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Find a grave

Find a grave

Find a grave

I don’t have a tongue. I don’t have a skeleton. I don’t have a heart. I don’t have lungs. I don’t have a mind. I don’t have organs.If you take a walk outside on any quiet Saturday morning, you might come across the aftermath of a death. Whether it’s crosses, headstones, flowers, or some other sign, there will always be a gravestone to remind us of the fallen. But where do they go?

GRAVE

Find a Grave got its start in 1995 when founder Jim Tipton built a website to share his hobby of visiting the graves of famous people. The website attracted thousands of visitors and soon grew to be more than just a collection of famous people’s graves, as volunteers began uploading images of headstones, burial information, and personal memorials from around the world. Note: Corrections to memorials can be submitted on the Find a Grave site. When viewing a record in this database, you can navigate to the corresponding memorial on Find a Grave by clicking "Go to website" or clicking on the Find a Grave URL. Once viewing the memorial on Find a Grave, corrections can be submitted by clicking the 'edit' tab. In 2013, Tipton sold Find a Grave to Ancestry.com, stating the genealogy company had "been linking and driving traffic to the site for several years. Burial information is a wonderful source for people researching their family history." In a September 30, 2013 press release, Ancestry.com officials said they would "launch a new mobile app, improve customer support, [and] introduce an enhanced edit system for submitting updates to memorials, foreign-language support, and other site improvements.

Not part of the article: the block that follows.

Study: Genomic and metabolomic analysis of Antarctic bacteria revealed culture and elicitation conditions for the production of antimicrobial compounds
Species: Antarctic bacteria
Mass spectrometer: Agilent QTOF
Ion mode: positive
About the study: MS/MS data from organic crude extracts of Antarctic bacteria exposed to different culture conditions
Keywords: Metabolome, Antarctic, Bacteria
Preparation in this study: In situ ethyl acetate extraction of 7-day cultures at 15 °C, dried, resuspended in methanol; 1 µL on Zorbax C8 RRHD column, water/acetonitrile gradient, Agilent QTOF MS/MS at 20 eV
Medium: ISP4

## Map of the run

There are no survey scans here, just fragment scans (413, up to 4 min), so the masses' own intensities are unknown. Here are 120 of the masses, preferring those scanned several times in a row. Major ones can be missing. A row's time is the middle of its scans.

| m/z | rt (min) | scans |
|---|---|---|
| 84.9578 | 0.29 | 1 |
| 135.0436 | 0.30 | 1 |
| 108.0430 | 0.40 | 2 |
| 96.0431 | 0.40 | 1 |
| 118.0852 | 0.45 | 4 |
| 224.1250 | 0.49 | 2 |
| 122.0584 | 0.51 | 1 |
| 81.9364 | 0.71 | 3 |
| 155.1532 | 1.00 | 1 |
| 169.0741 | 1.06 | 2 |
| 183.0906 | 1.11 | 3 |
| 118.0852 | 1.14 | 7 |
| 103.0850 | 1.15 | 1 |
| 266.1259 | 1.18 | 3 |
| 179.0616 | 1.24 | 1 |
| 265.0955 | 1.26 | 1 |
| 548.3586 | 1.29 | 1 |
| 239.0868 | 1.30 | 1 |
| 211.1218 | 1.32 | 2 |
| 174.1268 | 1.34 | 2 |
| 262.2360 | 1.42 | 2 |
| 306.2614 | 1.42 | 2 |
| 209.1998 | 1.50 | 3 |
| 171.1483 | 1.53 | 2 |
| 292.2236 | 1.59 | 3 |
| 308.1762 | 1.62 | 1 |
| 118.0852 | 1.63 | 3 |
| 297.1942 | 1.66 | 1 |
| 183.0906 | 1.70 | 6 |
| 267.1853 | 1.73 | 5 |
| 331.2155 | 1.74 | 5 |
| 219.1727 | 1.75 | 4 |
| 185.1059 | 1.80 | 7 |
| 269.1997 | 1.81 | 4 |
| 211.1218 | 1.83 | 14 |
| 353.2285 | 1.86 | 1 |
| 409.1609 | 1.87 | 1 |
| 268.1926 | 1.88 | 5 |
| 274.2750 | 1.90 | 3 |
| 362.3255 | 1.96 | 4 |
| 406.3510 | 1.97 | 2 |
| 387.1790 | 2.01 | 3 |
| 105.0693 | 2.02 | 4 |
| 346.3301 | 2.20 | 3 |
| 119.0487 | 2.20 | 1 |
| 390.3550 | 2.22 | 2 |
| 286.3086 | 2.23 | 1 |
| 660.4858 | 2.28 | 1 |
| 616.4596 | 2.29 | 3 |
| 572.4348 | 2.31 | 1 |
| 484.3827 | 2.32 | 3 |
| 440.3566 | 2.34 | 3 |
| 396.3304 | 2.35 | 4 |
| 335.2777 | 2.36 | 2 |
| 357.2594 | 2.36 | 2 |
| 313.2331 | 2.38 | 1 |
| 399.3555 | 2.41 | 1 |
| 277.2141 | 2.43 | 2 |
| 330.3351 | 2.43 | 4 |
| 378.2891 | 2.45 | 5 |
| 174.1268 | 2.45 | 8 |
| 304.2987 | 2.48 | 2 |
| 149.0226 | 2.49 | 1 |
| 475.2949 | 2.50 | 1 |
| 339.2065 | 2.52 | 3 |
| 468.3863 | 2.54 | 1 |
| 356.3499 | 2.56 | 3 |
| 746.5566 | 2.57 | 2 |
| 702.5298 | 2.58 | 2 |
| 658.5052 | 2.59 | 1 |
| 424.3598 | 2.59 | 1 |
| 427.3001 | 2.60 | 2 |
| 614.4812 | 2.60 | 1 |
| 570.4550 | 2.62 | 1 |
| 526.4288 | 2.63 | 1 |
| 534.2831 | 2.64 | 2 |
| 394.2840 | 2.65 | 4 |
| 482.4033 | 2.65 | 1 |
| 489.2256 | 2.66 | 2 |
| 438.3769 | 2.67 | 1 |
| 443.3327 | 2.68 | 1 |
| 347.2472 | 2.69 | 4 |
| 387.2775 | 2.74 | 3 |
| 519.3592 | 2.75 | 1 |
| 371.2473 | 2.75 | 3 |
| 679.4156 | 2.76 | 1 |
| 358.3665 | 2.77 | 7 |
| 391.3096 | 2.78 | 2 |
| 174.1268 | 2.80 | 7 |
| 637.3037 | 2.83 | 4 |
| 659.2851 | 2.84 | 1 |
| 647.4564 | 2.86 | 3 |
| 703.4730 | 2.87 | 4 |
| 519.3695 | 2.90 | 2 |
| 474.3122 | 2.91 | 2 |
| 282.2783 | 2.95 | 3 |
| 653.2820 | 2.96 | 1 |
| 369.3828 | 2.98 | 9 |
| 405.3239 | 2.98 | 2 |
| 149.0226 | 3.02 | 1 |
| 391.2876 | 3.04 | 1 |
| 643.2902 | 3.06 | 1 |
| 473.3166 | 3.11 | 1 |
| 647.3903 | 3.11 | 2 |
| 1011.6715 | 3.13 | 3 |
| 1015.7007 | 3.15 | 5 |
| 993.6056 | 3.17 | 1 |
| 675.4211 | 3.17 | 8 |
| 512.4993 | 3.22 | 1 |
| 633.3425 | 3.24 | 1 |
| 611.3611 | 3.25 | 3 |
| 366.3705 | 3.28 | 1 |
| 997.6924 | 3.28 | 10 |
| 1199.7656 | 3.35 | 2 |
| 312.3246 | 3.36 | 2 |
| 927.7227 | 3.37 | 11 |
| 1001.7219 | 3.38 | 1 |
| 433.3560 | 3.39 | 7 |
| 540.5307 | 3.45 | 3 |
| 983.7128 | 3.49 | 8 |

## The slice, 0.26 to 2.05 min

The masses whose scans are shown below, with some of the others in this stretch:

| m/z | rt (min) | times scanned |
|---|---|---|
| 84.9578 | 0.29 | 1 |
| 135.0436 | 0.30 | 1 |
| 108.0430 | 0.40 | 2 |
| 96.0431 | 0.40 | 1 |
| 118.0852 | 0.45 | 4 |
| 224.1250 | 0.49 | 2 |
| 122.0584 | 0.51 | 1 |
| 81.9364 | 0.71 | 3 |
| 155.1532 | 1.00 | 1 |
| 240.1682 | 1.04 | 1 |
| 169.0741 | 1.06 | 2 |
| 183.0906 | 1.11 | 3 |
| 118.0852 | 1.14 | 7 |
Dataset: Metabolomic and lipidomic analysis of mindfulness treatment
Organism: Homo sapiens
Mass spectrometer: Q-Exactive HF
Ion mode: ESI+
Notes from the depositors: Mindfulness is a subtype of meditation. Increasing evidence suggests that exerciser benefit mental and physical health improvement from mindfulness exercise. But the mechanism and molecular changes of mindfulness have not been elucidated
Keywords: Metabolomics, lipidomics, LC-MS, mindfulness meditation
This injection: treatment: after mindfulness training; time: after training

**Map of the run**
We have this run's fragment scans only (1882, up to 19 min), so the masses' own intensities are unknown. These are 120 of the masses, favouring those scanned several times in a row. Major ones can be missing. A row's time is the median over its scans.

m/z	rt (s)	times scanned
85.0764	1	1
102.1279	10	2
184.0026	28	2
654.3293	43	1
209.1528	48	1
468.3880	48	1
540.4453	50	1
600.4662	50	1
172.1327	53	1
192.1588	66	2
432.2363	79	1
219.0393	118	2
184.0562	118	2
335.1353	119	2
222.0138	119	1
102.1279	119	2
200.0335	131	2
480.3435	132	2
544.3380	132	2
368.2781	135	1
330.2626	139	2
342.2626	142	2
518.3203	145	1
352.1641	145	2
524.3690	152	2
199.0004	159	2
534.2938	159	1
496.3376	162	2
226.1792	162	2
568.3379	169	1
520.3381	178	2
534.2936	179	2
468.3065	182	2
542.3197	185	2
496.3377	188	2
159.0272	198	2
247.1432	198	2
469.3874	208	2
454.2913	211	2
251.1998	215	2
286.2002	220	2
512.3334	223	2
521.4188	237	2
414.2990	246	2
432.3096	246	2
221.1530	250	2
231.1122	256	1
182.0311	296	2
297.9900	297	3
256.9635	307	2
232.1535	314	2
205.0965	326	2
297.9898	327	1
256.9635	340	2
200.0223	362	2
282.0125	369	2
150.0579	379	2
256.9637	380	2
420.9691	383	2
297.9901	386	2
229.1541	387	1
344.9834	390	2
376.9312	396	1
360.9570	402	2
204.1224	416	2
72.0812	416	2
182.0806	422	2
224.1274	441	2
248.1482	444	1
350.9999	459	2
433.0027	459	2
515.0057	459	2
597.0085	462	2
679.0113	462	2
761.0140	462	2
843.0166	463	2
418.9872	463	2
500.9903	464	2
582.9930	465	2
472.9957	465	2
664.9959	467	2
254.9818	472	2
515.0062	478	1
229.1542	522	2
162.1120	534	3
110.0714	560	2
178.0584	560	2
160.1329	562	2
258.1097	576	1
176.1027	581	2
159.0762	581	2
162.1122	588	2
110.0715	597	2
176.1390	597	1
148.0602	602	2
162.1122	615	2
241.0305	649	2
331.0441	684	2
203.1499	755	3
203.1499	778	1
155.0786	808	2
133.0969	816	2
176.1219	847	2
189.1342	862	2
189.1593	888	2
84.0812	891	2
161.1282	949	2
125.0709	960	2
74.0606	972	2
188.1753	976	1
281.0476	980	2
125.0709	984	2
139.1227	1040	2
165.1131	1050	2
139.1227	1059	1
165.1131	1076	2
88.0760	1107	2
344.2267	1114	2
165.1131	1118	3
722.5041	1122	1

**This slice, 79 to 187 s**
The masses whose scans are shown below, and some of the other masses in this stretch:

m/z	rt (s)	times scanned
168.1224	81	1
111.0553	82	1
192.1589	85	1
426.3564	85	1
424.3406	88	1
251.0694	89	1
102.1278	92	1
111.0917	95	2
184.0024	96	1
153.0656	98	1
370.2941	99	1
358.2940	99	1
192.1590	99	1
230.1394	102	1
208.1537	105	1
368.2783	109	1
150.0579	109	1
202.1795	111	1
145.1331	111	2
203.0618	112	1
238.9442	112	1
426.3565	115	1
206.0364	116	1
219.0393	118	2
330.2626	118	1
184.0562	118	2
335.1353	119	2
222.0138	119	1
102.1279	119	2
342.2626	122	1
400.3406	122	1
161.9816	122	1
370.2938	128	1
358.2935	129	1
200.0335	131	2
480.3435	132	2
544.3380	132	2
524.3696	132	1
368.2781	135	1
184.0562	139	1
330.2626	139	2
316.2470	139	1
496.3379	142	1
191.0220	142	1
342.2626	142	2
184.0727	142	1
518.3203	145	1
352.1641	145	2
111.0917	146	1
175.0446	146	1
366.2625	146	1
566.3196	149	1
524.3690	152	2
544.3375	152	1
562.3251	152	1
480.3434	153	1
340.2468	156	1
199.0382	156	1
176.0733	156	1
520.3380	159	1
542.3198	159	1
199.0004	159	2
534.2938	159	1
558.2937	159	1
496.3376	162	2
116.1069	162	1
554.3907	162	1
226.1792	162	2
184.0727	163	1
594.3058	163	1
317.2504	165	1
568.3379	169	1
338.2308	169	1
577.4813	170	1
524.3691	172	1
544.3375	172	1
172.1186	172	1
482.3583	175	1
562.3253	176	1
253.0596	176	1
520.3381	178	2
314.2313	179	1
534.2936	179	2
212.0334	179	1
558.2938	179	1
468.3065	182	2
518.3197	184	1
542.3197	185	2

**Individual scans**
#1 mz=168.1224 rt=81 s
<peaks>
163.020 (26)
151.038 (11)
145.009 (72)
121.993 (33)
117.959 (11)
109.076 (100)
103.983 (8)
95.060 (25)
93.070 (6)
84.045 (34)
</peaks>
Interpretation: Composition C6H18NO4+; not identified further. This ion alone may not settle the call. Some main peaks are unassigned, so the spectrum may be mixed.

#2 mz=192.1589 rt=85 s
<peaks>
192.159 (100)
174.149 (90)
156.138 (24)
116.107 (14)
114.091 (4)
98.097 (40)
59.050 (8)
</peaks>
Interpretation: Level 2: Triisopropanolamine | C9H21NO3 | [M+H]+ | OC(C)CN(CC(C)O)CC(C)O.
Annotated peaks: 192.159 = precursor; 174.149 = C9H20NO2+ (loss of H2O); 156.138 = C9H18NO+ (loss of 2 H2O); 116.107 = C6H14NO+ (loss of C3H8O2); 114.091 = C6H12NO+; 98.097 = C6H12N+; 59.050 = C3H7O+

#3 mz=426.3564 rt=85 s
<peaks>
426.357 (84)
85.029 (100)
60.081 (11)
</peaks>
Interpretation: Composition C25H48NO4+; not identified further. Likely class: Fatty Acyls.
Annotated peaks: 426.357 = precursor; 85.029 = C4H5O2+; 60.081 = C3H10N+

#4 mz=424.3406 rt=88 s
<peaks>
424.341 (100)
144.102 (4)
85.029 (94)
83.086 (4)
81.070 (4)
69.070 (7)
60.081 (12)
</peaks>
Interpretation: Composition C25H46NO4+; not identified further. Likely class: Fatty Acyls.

" The website contains listings of cemeteries and graves from around the world. American cemeteries are organized by state and county, and many cemetery records contain Google Maps (with GPS coordinates supplied by contributors) and photographs of the cemeteries and gravesites. Individual grave records may contain dates and places of birth and death, biographical information, cemetery and plot information, photographs (of the grave marker, the individual, etc.), and contributor information. Any member may also add photographs and notations to individual listings; notations may include images of flowers, flags, religious, or other symbols, and often include a message of sympathy or condolence. Members may post requests for photos of a specific grave; these requests will be automatically sent to other members who have registered their location as being near that grave. (Source: en.wikipedia.org)

 

 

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